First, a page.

A pair of dockets relating to a request to decrease the proposed density of Allison Courtyards was tabled by the Jeffersonville Plan Commission on Tuesday because the developer had not received a staff report relating to recommended conditions that could be tied to the dockets’ approvals.

Developer Jimmy Johns proposes decreasing the density of the condominium project from 145 to 119 units. Johns was asking that a series of buildings in the development’s second phase be changed from a mixture of two- to nine-unit structures to duplexes.

Engineer Jason Copperwaite said Johns — who purchased the project after the original plan was approved — wants to change the project because there is more of a market for ranch-style duplexes rather than other condominium styles.

Allison Courtyards is located along Allison Lane, just northwest of Middle Road.

Planning and Development Director Chester Hicks said he completed the staff report “very recently” and agreed that it might not have been delivered to Johns yet.

The main sticking point with Hicks’ report, which he read during Tuesday’s meeting, seemed to be the recommendation that Johns construct a six-foot-high wall to buffer Allison Courtyards from a neighborhood of single-family homes.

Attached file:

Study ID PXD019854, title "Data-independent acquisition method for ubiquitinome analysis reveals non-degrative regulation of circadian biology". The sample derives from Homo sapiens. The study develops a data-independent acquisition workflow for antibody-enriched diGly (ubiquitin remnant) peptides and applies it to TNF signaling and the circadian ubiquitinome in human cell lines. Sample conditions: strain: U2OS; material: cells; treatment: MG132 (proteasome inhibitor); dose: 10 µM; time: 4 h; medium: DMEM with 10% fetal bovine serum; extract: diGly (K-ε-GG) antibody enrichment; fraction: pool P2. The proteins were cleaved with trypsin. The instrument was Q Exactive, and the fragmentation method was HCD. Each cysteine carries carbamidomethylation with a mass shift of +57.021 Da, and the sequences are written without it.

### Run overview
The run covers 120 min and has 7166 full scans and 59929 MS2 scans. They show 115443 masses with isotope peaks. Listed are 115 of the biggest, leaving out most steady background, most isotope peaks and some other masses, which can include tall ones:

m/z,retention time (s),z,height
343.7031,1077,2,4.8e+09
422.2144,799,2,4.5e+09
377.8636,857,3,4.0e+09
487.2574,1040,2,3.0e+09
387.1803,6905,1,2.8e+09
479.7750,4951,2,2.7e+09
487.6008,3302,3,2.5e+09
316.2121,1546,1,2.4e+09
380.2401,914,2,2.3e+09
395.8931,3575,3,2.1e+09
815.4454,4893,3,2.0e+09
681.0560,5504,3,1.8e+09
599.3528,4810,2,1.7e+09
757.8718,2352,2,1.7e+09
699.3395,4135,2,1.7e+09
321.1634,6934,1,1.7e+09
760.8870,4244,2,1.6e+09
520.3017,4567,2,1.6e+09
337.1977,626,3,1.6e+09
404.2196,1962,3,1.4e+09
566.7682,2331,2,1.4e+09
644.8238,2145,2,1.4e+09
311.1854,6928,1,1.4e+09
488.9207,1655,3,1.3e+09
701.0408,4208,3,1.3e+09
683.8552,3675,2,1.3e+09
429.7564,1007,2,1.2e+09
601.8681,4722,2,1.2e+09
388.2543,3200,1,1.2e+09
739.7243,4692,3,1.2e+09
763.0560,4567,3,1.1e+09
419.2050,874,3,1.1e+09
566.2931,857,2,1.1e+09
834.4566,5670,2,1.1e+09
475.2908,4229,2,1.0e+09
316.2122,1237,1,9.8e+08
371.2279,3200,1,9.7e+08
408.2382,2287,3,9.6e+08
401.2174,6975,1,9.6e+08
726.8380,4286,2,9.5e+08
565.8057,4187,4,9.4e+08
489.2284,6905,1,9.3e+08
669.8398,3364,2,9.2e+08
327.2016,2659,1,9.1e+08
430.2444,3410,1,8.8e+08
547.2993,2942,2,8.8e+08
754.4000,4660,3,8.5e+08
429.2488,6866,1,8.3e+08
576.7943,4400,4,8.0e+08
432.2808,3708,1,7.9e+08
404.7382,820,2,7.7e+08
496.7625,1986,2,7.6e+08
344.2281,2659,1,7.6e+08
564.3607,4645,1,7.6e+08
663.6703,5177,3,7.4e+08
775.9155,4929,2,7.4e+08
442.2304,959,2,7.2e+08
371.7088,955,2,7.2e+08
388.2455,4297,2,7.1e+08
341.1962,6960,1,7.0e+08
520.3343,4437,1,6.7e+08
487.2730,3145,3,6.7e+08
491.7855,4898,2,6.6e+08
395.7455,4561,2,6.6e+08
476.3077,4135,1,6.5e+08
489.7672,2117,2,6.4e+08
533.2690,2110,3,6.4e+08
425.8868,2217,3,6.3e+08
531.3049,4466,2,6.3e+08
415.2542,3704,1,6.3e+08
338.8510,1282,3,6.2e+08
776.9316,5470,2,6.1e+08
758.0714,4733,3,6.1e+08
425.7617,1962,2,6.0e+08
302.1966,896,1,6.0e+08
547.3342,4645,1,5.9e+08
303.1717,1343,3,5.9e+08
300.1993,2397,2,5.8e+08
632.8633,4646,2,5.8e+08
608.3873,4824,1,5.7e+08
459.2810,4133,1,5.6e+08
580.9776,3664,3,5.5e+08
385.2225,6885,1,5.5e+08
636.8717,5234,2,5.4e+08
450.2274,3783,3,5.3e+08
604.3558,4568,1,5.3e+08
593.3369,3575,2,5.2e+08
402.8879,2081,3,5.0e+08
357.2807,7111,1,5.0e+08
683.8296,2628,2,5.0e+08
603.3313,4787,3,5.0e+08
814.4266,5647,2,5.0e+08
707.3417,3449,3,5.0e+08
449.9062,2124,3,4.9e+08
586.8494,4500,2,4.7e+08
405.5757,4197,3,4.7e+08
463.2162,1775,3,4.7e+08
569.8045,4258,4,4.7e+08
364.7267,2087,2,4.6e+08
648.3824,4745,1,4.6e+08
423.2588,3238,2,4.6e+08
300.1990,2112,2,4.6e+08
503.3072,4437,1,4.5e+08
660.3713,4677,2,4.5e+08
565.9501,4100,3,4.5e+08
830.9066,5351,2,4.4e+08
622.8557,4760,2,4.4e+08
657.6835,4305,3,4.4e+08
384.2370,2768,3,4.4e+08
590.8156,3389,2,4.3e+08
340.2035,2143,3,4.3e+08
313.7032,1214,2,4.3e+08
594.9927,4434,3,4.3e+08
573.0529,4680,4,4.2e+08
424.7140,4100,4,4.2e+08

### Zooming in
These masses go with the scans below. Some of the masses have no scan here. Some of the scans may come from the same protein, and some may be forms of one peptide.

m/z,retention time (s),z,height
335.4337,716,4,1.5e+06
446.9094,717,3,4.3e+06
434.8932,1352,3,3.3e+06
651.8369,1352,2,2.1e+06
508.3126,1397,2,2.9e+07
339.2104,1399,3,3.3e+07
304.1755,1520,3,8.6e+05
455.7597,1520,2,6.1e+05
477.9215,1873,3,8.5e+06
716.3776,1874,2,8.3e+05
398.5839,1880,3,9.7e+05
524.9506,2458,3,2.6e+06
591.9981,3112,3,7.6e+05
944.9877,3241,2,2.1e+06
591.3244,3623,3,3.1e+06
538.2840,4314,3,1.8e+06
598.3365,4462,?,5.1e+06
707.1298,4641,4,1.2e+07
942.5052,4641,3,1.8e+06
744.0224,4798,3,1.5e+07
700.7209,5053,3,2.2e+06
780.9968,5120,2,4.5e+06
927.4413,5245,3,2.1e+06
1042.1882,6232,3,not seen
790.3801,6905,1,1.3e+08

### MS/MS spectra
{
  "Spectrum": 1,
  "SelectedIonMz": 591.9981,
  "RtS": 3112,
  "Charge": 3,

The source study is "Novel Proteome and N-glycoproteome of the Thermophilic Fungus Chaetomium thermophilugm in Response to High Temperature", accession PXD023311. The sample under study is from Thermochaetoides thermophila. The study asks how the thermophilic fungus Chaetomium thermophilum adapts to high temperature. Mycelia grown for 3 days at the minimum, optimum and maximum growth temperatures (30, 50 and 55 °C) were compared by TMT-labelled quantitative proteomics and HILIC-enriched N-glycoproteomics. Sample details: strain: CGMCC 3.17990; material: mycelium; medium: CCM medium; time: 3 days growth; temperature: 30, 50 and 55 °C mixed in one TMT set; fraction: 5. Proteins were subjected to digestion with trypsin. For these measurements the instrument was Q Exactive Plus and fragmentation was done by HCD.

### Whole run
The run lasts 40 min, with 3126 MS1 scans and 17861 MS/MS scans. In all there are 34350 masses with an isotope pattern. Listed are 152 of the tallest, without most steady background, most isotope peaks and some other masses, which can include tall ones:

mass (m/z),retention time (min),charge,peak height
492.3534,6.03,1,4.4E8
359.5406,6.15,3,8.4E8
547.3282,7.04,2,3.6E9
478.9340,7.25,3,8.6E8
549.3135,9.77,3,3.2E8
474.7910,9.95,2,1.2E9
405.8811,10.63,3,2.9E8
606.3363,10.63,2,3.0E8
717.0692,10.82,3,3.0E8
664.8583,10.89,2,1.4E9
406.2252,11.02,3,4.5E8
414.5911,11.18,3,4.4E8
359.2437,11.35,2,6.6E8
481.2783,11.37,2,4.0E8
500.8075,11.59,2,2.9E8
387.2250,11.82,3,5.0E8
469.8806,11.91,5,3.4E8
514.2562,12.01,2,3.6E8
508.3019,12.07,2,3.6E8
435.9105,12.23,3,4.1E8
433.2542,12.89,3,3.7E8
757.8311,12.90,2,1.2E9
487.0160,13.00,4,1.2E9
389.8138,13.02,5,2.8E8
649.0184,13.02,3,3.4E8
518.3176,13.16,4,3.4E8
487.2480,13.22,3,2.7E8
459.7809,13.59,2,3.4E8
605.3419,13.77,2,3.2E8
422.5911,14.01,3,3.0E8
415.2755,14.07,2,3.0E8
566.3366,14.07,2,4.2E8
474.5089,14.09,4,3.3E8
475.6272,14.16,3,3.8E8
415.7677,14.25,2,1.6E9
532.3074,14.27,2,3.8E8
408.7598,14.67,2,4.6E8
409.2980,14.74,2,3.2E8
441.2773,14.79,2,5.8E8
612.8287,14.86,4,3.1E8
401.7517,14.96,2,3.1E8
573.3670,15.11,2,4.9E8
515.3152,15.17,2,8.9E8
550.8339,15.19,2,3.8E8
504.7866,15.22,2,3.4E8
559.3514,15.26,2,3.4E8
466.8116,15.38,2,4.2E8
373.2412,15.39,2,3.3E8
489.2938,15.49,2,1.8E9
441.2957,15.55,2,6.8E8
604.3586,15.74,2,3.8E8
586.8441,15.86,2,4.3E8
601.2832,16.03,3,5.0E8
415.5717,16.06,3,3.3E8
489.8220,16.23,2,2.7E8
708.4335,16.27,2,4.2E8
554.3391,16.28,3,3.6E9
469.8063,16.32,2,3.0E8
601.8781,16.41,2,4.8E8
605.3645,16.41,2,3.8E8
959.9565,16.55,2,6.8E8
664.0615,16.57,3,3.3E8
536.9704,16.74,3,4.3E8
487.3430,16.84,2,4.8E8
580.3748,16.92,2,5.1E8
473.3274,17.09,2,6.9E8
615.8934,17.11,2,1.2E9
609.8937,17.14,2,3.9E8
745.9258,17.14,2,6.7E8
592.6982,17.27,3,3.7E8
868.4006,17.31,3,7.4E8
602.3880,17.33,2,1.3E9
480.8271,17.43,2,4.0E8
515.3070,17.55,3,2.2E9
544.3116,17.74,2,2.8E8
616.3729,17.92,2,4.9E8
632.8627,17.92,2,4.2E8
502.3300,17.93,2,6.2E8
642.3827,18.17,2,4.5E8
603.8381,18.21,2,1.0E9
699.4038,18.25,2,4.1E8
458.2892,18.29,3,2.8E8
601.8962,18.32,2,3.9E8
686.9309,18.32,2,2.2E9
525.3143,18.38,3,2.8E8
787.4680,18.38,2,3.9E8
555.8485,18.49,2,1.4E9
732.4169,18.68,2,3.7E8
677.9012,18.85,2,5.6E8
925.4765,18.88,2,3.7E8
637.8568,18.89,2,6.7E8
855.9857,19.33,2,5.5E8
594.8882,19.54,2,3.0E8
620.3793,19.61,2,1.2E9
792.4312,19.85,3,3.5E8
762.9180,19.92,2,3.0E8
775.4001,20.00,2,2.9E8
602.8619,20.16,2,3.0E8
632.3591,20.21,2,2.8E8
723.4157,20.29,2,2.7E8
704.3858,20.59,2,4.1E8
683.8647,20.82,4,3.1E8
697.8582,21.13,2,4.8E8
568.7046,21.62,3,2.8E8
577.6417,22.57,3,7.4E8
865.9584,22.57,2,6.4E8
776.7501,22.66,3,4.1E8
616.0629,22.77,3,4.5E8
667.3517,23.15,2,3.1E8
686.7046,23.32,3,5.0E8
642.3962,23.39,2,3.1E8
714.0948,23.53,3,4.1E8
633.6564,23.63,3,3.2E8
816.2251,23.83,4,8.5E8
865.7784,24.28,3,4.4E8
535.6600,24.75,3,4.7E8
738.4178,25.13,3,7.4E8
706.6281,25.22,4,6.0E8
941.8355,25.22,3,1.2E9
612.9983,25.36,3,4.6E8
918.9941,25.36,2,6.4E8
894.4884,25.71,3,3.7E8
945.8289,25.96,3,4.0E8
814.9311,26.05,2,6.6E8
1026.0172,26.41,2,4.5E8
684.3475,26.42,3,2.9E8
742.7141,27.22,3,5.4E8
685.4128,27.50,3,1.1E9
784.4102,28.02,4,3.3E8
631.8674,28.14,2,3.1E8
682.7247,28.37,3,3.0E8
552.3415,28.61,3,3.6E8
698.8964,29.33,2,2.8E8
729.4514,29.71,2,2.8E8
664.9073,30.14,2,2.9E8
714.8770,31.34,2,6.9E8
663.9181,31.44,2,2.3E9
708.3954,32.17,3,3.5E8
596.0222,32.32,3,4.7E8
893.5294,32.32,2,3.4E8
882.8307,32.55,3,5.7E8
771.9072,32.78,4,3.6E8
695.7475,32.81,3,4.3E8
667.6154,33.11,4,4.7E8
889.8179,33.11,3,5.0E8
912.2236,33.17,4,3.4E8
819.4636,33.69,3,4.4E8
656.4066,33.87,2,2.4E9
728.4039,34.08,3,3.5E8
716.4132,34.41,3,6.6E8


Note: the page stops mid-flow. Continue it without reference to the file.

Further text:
“A six-foot high brick wall is an imposing structure,” said Greg Fifer, an attorney representing Johns.

Fifer and Copperwaite estimated that the wall could run as long as 1,500 linear feet, based on Hicks’ recommendation.

People who live near Allison Courtyards expressed concerns about traffic problems in their neighborhood if the condominium project is connected to Robin Lane, as was required when the development was originally approved.

“We do not want Robin (Lane) open,” said Lisa Hill, who lives on Cardinal Lane.

Meadowlark Lane resident Genevive Griffin said connecting Allison Courtyards to Robin Lane would only increase problems at the traffic signal at the intersection of Allison and Meadowlark.

“Allison Lane should be a four-lane highway,” Griffin said.

Johns would not require additional Plan Commission approval to complete the development’s original design.

“We can still do what we originally proposed?” he asked before leaving the meeting.

“Yes,” said Plan Commission Chairman Hal Kovert.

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